Duggan. Pat Carson, Jean Kawson. Catherine Callaway, Sylvia
Sarlet. Harry Proud loot. Mignon Phipps, Blanche Brown, Ruth
Kctchum. Anna Mae Halverson, Irman Zeller, Russell Espy, Orville
Williams. Kathryn Morrow. Matt Kramer. Beverly Brown, Patricia
Allisc n, Margaret Rankin, Al Branson. Stan Hobson, Peggy Rob
bins, Janet Calavan, Frances McCoy, Theo Prescott.
Parr Aplin. 1. uBe Aiken, Laura Bryant. Morrison Bales,
David Cox, Jean Cramer, Marilyn Dudley, Myra Huber. Stan Hob
son, Da\< IB'-'. Oia May iloldman, Anna May Halverson, Ken
neth Kirtley, Roy Kntidsen. Hubard Kuokka, Doris Lindrgrcn,
Dick Litfm, I'eiker Morris. Alice Nelson, Bill Pengra. Ted Proud
foot, Peggy Robbins, Wilfred Roadman, Ruth Mary Scovel, Kathe
rine Taylor, Roy Vernstrom, Rita Wright.
National Advertising Manager .Patsy Neal
Assistant : Eleanor Anderson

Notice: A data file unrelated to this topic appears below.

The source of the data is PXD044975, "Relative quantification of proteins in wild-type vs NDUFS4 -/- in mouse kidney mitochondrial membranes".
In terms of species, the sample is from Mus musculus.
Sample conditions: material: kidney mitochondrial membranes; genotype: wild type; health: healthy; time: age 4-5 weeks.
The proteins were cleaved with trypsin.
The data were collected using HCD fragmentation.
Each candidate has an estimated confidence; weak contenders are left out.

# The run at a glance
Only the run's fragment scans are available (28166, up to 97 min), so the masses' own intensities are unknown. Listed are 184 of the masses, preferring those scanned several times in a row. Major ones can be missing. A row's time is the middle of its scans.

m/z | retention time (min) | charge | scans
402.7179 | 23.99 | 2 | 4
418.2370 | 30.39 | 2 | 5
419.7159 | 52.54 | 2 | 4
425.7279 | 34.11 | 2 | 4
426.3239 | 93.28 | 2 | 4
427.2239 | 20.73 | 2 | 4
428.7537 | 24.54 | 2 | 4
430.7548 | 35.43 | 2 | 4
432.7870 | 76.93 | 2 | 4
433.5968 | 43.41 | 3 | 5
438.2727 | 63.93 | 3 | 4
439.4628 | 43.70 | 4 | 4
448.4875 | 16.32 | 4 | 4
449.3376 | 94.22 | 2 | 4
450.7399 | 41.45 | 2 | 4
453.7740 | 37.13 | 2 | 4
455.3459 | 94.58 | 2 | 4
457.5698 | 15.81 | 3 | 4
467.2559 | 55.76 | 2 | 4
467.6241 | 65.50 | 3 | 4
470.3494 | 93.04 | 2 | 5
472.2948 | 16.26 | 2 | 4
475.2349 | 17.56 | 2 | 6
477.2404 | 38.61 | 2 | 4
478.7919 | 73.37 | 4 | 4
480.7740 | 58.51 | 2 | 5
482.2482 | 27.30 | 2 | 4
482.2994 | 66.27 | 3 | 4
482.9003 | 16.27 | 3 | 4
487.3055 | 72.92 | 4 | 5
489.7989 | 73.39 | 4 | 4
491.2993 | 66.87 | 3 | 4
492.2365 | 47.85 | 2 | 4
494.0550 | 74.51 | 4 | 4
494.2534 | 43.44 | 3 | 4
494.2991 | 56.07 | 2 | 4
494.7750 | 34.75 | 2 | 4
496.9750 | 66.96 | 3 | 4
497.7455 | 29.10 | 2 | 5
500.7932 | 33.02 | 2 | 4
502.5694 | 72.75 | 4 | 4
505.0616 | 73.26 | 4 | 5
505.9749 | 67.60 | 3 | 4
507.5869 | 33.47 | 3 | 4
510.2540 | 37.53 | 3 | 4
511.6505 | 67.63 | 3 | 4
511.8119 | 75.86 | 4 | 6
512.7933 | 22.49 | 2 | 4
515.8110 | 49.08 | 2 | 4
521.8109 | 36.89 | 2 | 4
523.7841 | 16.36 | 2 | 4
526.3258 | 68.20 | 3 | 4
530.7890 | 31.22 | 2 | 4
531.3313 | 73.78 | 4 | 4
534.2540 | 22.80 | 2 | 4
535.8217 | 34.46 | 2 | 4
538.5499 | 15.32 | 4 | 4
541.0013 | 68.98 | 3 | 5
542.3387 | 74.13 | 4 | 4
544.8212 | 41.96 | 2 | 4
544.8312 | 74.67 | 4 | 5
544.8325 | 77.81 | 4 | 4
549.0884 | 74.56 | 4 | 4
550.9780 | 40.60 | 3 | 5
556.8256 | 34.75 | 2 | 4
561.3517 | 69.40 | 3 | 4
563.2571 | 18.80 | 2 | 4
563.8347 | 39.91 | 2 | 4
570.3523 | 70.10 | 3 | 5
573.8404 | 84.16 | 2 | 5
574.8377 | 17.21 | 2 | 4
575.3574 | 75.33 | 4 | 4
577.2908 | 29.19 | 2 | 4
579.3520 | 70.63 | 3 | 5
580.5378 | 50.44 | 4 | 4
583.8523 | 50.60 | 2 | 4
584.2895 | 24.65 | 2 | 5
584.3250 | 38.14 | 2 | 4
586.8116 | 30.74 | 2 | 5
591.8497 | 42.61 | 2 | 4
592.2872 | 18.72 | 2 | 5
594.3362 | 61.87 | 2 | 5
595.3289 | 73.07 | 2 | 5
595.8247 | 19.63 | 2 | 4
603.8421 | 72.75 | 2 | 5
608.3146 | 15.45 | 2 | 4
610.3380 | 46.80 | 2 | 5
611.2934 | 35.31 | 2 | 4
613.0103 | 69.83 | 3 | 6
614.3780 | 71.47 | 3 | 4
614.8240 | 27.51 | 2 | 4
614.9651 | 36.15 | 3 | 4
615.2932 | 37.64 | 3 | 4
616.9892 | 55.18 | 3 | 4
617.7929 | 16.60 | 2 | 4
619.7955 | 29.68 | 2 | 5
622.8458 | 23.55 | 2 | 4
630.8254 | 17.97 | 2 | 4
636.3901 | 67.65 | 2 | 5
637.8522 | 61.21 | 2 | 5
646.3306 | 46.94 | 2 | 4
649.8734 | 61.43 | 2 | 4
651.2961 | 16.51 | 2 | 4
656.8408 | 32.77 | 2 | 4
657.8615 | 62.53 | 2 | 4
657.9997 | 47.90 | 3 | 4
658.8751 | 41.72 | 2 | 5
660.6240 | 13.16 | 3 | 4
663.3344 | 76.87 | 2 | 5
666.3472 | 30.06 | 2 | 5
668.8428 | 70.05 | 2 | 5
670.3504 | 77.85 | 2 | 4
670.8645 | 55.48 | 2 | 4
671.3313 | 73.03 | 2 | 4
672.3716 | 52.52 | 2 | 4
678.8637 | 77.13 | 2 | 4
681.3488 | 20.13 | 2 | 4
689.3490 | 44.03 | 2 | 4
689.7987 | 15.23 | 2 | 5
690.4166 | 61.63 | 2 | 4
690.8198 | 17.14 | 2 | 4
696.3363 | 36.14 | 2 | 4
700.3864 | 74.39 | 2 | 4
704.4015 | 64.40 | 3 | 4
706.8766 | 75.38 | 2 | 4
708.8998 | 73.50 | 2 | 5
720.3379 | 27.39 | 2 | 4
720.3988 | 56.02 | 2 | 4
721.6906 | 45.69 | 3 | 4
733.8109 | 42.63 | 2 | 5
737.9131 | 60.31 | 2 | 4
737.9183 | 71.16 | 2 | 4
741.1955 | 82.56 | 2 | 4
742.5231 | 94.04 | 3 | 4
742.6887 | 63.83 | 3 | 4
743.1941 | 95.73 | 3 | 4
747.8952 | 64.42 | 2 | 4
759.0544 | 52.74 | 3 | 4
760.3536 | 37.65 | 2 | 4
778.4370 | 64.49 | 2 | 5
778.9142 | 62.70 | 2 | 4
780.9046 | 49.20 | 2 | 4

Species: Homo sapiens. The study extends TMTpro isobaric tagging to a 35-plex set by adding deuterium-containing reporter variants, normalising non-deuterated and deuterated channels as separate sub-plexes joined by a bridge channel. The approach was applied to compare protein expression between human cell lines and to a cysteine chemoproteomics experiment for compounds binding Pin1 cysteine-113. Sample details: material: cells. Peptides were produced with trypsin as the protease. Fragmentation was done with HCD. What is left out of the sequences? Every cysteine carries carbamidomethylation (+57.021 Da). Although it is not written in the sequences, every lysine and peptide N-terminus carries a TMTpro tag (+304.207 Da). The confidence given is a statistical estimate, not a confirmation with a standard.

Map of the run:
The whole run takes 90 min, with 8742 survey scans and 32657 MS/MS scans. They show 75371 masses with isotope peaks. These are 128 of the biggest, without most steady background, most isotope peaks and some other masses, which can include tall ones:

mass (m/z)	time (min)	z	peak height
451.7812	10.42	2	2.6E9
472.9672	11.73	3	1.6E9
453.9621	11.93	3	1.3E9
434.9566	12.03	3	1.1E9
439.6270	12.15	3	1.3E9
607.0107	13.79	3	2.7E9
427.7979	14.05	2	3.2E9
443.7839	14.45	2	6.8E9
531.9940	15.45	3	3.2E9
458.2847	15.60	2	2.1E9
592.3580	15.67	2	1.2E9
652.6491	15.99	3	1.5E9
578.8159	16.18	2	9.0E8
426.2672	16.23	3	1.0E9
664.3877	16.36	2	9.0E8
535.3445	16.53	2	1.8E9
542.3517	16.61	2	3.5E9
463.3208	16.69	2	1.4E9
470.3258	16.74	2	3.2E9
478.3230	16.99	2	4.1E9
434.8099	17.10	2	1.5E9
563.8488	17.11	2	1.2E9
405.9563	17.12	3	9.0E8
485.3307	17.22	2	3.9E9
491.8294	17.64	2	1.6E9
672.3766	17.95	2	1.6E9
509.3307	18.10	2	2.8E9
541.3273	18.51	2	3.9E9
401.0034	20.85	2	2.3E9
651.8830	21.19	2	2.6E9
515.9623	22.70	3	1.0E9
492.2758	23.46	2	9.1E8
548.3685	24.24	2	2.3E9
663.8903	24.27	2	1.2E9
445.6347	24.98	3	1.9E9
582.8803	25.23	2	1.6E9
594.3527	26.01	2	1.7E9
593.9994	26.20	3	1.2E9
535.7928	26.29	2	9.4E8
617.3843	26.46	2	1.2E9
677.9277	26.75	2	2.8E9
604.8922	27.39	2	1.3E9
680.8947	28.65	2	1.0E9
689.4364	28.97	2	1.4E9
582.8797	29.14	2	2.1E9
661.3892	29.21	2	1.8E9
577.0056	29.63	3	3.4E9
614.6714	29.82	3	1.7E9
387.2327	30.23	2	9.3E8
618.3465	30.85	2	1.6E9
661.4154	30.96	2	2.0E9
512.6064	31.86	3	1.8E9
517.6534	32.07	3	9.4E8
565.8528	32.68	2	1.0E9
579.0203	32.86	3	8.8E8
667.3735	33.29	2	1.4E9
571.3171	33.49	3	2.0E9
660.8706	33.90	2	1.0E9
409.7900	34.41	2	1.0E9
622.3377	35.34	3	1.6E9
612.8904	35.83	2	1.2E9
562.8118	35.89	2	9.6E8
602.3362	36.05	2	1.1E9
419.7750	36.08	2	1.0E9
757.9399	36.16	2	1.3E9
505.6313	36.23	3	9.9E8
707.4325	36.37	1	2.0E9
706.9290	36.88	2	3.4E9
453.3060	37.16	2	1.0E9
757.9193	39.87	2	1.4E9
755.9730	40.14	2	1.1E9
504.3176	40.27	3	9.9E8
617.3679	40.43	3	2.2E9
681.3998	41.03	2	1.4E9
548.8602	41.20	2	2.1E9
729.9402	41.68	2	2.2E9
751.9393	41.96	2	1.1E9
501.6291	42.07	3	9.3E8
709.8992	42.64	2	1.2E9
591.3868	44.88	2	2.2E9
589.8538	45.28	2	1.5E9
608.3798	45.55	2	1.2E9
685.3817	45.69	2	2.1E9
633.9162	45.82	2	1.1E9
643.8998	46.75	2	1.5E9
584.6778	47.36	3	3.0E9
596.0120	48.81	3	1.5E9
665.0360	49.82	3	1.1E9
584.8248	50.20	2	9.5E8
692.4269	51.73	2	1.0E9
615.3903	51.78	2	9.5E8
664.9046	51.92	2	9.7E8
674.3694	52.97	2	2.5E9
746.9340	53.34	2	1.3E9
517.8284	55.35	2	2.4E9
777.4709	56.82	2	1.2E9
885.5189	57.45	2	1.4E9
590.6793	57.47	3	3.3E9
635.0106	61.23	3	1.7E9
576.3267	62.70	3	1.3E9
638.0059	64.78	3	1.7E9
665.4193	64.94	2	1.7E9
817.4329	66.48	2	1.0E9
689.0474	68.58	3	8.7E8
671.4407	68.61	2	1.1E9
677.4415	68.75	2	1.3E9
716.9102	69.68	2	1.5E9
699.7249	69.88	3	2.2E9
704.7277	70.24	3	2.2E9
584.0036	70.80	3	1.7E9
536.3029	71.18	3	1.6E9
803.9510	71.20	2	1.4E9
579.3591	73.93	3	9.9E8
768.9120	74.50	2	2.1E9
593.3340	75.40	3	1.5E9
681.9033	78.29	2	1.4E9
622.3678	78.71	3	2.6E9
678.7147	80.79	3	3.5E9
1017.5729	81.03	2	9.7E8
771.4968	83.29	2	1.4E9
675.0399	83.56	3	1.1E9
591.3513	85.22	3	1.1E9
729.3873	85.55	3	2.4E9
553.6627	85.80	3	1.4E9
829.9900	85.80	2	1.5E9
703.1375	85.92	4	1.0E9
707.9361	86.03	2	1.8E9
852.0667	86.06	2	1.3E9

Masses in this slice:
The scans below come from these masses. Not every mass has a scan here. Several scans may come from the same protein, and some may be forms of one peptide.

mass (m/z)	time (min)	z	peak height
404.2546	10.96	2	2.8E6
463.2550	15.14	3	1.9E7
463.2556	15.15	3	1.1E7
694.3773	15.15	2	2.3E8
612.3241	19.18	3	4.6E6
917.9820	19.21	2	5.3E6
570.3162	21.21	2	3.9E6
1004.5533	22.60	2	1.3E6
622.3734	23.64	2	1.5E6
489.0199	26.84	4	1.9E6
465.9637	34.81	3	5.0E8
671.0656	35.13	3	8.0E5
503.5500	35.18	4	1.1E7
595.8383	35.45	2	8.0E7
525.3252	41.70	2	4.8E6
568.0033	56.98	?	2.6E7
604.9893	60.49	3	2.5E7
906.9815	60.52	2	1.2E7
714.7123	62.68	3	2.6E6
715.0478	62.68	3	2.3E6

Circulation Promotion Manager.Gerald Crisman
Circulation Manager .Frances Olson
Assistant : Jean Raw son
Merchandising Manager . .Les Miller
Portland Advertising Manager. Bill Sanford
Executive Secretary .Caroline Hand
Collection Manager. . Reed Swenson
Desk tStaff This Issue
Clare Igoe. day editor
Assistant day editor: Beulah Chapman
Dew Evans
Night editors :
Frank Nickerson Bernadine Bowman
College Is Peachy, but.
'YY'UliN John W. Anderson, editor of the
Eugene Morning News, enlled ns up the
other morning to ask how conic all tlit* racket
Wednesday night in the vicinity of the Sacred
Heart hospital, we sensed that he was estab
lishing a prior right. .Just as surely ns an
old-timer miglil have located a claim, Mr.
Anderson was staking out the right of his
editorial column to he first to reprimand the
heedless collegians who shouted and sang at
a late hour almost beneath the windows of
the Eleventh street hospital.
We don’t know exactly what is cricket in
such circumstances, but, inasmuch as Mr.